v. ob·served, ob·serv·ing, ob·serves
1. To be or become aware of, especially through careful and directed attention; notice.
2. score and dividing the amount by the standard deviation In statistics, the average amount a number varies from the average number in a series of numbers.
(statistics) standard deviation - (SD) A measure of the range of values in a set of numbers. for that distribution of scores. All measures were given the same weight in calculating the total standard score. In other words Adv. 1. in other words - otherwise stated; "in other words, we are broke"
put differently , no attempt was made to judge the relative importance of each indicator Indicator
Anything used to predict future financial or economic trends.
In the context of technical analysis, an indicator is a mathematical calculation based on a securities price and/or volume. The result is used to predict future prices. .
The national indicators include:
* Percent low birth weight babies (less than 2,500 grams)
* Infant mortality (hardware) infant mortality - It is common lore among hackers (and in the electronics industry at large) that the chances of sudden hardware failure drop off exponentially with a machine's time since first use (that is, until the relatively distant time at which enough mechanical (rate per 1,000 live births)
* Child death rate (children ages 1-14), deaths per 100,000
* Teen death rate (teens ages 15-19) deaths per 100,000
* Teen birth rate (births per 1,000 females ages 15-19)
* Percent of teens who are high school dropouts (ages 16-19)
* Percent of teens not attending school and not working (ages 16-19)
* Percent of children living in families where no parent has full-time full-time
Employed for or involving a standard number of hours of working time: a full-time administrative assistant.
full , year-round employment
* Percent of children in poverty
* Percent of children in single-parent families single-parent family Social medicine A family unit with a mother or father and unmarried children. See Father 'factor.', Latchkey children, Quality time, Supermom. Cf Extended family, Nuclear family, Two parent advantage. .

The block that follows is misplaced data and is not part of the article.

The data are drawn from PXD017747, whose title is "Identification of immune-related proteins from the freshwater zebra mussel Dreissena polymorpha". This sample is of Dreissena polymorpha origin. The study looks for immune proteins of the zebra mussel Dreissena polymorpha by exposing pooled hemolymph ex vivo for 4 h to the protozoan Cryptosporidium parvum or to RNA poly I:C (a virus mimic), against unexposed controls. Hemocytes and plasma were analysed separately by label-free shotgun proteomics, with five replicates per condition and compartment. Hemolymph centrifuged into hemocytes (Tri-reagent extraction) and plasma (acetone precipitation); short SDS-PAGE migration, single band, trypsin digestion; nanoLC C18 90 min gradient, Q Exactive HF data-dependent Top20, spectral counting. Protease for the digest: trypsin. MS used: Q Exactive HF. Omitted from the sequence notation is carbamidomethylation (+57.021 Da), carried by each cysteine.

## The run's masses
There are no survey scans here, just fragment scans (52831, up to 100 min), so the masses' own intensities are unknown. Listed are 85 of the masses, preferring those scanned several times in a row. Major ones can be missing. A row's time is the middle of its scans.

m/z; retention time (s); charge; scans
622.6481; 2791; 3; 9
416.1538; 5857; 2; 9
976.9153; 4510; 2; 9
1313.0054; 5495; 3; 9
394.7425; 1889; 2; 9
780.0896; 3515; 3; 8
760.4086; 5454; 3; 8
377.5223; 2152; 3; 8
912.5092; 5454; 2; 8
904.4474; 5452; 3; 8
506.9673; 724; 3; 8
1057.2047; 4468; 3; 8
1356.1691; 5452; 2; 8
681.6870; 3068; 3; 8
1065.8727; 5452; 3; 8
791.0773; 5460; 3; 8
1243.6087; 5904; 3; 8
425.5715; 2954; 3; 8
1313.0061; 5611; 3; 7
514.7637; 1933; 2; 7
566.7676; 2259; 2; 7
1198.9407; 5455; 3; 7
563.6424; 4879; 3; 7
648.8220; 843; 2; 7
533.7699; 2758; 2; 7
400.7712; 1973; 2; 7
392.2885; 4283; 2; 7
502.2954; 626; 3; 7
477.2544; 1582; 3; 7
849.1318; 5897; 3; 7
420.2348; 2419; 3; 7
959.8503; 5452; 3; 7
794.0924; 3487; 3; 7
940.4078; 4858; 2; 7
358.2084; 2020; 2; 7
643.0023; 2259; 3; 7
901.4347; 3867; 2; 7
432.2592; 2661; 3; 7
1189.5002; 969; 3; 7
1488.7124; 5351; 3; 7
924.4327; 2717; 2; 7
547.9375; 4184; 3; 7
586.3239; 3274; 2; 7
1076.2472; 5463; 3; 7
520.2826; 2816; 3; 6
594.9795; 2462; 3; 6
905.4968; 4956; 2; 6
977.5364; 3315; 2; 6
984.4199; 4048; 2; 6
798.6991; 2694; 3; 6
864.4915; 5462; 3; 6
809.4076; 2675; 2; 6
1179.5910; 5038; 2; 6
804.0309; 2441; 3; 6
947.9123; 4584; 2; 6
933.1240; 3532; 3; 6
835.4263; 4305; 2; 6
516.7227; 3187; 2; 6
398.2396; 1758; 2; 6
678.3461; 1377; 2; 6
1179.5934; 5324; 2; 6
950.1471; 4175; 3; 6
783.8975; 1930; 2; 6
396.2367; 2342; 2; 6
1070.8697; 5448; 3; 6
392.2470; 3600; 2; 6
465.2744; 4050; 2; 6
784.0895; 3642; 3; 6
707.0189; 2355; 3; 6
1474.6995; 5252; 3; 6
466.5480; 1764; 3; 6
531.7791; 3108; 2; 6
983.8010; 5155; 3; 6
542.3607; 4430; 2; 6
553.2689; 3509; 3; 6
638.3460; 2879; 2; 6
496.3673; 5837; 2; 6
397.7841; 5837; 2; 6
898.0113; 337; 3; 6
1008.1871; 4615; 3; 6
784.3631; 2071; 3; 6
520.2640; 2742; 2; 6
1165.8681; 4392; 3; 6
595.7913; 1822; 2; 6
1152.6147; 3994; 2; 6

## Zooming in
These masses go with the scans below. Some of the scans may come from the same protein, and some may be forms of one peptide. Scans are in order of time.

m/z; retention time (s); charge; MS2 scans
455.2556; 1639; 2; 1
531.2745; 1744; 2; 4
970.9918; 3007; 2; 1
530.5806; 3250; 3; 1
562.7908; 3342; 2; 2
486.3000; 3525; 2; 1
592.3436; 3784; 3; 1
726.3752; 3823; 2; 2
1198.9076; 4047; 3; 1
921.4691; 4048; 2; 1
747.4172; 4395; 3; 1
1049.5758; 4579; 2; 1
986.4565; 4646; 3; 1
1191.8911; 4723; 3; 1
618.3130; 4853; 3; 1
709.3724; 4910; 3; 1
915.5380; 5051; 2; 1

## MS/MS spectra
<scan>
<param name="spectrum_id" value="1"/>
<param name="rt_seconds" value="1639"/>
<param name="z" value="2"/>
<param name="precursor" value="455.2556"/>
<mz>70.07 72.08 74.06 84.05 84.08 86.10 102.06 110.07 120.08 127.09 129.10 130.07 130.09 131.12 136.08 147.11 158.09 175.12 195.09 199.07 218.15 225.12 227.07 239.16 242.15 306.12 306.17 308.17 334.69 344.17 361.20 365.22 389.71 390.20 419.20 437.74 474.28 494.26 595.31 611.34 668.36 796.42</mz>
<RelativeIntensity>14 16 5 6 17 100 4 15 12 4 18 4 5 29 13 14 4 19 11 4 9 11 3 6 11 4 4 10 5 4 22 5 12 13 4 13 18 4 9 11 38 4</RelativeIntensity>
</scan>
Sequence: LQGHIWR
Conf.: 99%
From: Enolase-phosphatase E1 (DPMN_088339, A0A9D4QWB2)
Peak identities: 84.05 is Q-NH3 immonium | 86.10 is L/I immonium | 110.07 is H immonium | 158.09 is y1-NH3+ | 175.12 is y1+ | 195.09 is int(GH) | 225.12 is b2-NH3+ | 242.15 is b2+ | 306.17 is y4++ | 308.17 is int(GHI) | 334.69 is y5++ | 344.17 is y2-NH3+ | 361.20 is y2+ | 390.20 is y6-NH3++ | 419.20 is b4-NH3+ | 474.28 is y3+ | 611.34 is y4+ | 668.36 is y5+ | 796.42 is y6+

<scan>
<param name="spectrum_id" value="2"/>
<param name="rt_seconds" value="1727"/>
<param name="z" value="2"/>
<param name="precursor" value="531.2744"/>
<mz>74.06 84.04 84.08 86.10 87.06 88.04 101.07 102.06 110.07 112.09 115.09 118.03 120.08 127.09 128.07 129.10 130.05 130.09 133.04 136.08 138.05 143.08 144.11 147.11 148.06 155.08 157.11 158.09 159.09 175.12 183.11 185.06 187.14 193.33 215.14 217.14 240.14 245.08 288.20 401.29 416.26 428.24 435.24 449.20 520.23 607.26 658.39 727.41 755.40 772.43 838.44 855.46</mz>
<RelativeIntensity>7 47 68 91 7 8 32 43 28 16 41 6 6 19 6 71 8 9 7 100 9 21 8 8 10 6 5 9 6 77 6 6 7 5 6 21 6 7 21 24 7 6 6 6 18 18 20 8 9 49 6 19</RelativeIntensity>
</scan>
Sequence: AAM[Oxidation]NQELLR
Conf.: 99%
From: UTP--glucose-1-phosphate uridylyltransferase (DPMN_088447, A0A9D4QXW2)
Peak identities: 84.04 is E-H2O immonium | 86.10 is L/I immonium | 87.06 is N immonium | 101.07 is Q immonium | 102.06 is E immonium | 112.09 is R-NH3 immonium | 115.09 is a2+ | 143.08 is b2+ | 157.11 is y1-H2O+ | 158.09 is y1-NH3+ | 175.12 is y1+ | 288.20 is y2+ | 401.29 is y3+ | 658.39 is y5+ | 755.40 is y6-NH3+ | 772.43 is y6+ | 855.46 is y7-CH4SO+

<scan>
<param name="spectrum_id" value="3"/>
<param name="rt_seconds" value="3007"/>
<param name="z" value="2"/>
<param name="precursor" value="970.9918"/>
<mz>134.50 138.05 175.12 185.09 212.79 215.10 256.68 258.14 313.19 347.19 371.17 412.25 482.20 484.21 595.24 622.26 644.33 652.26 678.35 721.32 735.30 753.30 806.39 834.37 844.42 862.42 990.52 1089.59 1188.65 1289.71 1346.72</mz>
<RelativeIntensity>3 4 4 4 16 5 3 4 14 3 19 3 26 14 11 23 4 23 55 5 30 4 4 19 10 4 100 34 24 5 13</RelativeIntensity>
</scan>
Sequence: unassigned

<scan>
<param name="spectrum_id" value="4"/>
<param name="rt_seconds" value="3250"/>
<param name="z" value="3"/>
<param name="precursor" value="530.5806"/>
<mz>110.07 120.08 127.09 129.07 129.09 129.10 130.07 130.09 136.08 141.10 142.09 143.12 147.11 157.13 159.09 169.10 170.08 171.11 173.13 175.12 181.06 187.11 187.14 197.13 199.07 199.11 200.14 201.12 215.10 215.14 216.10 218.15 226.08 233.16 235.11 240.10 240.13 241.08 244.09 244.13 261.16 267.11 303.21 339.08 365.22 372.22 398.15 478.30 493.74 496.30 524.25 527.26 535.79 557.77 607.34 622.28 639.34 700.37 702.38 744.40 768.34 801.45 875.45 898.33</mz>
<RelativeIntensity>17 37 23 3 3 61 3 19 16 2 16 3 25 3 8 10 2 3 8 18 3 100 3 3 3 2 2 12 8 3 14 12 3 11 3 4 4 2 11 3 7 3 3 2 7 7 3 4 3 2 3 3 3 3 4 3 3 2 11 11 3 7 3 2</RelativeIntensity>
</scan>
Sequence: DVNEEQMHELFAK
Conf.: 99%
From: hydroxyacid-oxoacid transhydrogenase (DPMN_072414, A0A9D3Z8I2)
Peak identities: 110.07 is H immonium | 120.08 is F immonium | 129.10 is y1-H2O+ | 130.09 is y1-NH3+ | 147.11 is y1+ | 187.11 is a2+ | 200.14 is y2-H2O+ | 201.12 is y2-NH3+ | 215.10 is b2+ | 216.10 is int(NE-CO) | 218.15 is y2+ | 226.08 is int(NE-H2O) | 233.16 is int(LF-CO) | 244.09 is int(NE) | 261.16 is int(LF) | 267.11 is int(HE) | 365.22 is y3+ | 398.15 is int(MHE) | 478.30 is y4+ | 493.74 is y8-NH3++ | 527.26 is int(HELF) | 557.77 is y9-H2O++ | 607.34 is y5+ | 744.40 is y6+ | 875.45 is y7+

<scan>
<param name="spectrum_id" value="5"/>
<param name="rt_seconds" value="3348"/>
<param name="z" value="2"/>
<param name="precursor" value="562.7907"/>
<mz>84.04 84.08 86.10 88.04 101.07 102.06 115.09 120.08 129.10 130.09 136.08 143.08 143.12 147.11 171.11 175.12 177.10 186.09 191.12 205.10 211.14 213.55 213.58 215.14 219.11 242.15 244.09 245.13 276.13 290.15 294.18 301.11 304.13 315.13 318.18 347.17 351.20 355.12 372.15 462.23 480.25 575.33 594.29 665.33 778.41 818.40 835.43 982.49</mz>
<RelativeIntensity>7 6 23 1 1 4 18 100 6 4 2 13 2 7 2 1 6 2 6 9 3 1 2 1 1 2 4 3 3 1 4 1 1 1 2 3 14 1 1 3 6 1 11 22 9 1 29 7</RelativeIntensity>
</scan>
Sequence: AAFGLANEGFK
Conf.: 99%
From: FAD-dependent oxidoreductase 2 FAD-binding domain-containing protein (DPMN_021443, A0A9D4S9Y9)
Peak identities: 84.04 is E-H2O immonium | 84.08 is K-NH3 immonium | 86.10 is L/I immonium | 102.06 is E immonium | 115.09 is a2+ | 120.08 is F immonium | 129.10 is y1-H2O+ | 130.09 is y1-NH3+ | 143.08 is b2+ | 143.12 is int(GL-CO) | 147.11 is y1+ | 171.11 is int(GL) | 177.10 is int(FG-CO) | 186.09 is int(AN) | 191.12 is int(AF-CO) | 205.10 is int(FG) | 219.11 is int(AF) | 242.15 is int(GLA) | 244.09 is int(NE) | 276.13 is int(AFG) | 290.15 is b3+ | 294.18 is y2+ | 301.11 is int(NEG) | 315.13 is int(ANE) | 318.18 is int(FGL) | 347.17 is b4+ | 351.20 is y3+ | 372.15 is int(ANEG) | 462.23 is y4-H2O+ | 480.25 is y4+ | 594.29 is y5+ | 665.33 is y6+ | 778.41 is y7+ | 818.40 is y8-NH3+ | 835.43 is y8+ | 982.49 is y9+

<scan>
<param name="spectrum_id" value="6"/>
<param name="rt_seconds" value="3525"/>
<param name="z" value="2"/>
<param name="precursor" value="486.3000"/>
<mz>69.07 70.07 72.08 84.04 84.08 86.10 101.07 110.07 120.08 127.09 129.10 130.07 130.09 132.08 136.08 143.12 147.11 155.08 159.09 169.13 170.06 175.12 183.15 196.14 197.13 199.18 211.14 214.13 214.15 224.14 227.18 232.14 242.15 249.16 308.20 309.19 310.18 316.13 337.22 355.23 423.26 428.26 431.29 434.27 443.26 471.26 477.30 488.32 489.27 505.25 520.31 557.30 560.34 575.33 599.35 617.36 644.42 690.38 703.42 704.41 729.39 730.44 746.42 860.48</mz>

Child and Teen Death Rates in South Dakota
In South Dakota, two indicators, child death rate and teen death rate are consistently ranked among the worst in the nation. According to the 2006 Kids Count National Data Book, the above table shows the following rankings for South Dakota on these two indicators.
Except for one year (2001 Teen Death Rate), South Dakota ranked in the bottom third of all the states. There is no simple answer to these high death rates. The South Dakota KIDS COUNT project will look in depth at the data to help explain why the state has a higher rate than other states. This analysis will look at South Dakota compared to the U.S. and adjacent states. Data from the South Dakota Department of Health will be used to help understand the causes of deaths to children and teens.
Child deaths are the number of deaths from all causes per 100,000 children ages 1-14 years. The rate is a reflection of the physical, mental and emotional health of children. Accidents are the number one cause of child deaths in each age category (1-4 and 5-14) in South Dakota. The second leading cause of death is either congenital anomalies congenital anomaly
See birth defect. or malignant malignant /ma·lig·nant/ (-nant)
1. tending to become worse and end in death.
2. having the properties of anaplasia, invasiveness, and metastasis; said of tumors. neoplasms.
The chart at the top of the page shows accidents further broken out between automobile crashes and other accidents. The percentage of automobile crashes to all accidents is 74% for 2001; 75% for 2002; 66% for 2003; and 47% for 2004.
Based on data from the 2006 National Data Book, South Dakota was above the national child death rate.
When compared to adjacent states, South Dakota's child death rate was better than only one state, Wyoming Wyoming, city, United States
Wyoming, city (1990 pop. 63,891), Kent co., W Mich., in the greater Grand Rapids metropolitan area, on the Grand River; settled 1832, inc. 1959. .
Teen Deaths *
This indicator is deaths from all causes to teens between ages 15-19 per 100,000 teens. As with child deaths, motor vehicle crashes make up the highest percentage of teen violent deaths. Based on data from the 2006 Kids Count Data Book, South Dakota is worse in teen death rate, except for the year 2001.
When compared to adjacent states, South Dakota's teen death rate was lower than three states and exceeded the rate for the nation and three adjacent states in 2003.
The South Dakota Department of Health's Vital Statistics book shows the leading cause of death for ages 15-19 is accidents followed by intentional in·ten·tion·al
1. Done deliberately; intended: an intentional slight. See Synonyms at voluntary.